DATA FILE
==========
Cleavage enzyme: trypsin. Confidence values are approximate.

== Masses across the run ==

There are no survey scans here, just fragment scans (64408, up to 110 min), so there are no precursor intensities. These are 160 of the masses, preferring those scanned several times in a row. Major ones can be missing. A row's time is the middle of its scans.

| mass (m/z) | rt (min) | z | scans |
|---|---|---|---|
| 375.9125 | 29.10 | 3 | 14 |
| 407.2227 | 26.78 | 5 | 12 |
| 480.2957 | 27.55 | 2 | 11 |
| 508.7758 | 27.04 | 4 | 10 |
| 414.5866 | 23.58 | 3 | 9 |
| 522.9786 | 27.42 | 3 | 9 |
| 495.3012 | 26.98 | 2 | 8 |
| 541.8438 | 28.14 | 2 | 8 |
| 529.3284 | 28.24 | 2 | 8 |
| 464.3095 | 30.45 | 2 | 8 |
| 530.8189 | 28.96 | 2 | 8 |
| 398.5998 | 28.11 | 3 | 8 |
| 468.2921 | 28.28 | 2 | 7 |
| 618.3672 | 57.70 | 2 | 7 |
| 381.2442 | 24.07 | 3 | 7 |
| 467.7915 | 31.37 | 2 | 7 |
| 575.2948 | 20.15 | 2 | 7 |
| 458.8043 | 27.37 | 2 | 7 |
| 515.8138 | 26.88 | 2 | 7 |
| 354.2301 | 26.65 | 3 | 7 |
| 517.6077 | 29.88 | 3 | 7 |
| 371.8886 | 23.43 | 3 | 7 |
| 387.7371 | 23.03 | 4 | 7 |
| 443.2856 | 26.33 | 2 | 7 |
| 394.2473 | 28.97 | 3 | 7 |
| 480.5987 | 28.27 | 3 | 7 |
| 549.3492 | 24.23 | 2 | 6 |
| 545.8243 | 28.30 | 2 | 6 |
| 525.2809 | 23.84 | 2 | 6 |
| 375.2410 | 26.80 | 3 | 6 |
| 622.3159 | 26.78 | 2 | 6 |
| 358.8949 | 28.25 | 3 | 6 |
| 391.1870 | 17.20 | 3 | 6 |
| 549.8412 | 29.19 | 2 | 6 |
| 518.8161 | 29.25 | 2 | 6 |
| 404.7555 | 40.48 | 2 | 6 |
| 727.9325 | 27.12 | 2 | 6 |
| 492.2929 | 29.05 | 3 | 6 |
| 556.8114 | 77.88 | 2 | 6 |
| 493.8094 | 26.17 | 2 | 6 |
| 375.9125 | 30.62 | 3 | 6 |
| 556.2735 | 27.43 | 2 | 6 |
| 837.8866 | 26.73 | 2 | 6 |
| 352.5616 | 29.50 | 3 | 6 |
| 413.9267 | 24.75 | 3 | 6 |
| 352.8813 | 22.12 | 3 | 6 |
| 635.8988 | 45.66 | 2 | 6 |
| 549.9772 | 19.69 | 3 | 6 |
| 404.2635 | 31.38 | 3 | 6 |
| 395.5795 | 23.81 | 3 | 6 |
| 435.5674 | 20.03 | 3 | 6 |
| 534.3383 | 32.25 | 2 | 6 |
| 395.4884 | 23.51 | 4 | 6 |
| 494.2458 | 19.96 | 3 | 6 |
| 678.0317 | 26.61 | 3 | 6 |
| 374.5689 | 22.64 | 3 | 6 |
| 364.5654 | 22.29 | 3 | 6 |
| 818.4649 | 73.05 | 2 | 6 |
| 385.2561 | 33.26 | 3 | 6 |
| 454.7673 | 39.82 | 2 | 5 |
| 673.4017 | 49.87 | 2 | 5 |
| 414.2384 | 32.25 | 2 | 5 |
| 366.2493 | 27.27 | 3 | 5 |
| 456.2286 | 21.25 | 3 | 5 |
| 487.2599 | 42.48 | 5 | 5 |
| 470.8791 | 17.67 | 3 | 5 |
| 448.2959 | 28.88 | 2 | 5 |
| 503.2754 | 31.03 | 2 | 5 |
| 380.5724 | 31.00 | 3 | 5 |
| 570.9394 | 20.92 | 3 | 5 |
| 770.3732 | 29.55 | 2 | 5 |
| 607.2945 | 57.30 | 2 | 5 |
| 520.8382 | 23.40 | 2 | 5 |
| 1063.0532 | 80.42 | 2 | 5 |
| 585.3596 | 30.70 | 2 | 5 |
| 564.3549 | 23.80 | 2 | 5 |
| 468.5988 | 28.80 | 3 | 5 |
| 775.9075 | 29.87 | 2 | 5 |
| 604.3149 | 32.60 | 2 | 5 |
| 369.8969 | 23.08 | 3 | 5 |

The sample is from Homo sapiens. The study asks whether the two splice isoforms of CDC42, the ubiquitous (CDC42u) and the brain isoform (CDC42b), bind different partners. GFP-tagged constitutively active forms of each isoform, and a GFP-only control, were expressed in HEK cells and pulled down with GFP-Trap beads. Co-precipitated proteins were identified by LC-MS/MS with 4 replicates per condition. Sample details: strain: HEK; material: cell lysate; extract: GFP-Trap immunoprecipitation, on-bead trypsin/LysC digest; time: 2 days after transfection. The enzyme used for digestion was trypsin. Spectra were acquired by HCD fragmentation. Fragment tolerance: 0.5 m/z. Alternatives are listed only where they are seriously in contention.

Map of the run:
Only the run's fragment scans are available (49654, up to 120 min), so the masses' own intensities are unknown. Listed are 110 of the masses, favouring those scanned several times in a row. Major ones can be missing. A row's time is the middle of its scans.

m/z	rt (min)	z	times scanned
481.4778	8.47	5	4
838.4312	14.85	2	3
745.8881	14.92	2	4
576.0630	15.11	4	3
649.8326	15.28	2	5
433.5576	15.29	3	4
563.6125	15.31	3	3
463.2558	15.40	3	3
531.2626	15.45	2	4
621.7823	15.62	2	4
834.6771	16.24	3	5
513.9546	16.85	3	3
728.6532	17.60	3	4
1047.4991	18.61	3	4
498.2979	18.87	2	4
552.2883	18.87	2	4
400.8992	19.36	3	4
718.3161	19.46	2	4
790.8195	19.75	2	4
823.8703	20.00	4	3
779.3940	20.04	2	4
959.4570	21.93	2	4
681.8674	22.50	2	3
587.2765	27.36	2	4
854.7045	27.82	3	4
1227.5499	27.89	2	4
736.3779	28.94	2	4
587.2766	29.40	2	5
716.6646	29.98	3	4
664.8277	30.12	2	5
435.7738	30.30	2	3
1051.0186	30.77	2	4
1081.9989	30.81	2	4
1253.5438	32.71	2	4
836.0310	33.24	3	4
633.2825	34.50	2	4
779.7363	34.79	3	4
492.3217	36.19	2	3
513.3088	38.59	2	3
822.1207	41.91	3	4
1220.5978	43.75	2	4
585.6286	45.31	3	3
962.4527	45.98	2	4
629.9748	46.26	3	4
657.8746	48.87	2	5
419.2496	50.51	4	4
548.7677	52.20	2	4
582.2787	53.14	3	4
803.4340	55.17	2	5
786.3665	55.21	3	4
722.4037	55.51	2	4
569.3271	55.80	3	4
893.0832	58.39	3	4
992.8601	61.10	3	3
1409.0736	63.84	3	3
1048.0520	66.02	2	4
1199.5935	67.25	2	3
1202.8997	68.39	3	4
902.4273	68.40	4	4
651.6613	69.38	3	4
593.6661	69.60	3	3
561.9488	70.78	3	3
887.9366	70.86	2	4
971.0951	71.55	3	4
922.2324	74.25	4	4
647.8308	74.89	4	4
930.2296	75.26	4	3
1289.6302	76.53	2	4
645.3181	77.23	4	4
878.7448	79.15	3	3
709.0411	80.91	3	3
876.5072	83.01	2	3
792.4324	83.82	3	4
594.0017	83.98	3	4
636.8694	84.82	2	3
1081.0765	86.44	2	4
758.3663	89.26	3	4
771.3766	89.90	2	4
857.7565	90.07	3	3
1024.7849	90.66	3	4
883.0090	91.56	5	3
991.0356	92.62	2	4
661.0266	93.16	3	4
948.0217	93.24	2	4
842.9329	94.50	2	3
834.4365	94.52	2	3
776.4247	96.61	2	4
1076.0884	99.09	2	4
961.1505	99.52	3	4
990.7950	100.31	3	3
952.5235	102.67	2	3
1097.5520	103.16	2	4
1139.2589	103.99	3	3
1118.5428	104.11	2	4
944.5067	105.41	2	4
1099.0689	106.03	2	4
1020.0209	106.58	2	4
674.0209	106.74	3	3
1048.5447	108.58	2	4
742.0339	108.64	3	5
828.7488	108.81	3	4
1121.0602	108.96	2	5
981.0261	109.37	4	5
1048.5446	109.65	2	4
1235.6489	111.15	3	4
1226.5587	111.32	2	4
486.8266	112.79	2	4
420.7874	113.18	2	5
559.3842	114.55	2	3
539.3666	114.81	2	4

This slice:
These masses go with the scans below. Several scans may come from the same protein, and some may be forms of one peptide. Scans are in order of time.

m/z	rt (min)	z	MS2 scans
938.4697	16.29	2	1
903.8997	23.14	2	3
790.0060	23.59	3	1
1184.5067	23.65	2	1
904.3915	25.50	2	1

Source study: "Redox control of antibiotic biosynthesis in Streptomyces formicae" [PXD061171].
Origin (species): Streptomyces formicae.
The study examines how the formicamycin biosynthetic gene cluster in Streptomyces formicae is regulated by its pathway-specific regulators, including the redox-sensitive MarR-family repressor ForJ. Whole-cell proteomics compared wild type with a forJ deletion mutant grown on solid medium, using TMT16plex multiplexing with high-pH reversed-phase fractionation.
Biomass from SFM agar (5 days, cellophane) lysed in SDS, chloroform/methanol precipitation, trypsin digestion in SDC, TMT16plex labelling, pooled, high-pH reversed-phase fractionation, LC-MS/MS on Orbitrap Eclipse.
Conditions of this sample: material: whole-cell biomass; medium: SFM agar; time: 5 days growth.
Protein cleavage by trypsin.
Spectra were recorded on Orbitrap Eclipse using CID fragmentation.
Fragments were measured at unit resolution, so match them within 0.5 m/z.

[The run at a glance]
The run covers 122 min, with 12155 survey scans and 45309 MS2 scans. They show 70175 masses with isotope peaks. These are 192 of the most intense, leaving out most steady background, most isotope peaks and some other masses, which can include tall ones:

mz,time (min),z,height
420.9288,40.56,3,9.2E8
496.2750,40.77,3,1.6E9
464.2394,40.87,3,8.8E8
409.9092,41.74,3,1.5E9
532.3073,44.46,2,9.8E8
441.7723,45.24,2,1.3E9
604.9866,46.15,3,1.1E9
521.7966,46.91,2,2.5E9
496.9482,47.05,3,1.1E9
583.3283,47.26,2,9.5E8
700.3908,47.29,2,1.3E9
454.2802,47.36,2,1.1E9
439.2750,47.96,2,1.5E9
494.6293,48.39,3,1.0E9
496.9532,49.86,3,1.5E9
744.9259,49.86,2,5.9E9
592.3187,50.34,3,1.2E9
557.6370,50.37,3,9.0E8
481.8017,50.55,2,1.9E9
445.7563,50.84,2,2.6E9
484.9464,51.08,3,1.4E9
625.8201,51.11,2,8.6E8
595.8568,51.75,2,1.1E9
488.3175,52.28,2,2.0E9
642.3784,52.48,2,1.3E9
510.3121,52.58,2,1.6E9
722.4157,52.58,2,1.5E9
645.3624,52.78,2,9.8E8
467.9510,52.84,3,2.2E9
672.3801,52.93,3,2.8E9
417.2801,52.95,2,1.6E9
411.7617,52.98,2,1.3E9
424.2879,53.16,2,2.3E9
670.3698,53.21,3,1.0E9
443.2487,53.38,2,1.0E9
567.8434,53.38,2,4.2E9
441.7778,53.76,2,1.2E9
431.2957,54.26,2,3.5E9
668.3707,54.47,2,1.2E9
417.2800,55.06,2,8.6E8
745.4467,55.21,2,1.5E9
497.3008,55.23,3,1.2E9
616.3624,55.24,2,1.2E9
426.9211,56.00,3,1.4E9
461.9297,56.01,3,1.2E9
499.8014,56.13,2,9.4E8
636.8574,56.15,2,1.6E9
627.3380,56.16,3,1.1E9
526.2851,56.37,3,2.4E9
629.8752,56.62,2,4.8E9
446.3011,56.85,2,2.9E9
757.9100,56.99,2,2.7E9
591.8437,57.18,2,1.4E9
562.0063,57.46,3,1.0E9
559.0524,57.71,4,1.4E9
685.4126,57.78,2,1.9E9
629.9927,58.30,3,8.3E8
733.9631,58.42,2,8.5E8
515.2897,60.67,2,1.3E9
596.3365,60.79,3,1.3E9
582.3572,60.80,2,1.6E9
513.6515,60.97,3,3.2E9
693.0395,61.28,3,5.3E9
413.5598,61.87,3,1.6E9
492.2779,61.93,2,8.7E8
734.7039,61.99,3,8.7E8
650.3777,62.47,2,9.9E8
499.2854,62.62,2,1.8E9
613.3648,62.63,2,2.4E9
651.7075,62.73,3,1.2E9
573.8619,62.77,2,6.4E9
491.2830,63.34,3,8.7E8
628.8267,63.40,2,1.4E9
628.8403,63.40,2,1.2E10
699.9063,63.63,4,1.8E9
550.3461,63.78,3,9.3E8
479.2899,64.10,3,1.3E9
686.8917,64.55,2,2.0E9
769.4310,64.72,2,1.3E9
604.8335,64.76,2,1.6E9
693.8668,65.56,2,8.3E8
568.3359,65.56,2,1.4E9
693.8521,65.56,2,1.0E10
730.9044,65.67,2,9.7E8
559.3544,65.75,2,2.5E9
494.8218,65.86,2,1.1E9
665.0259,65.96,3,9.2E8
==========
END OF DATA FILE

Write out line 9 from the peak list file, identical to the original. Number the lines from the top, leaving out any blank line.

| 508.7758 | 27.04 | 4 | 10 |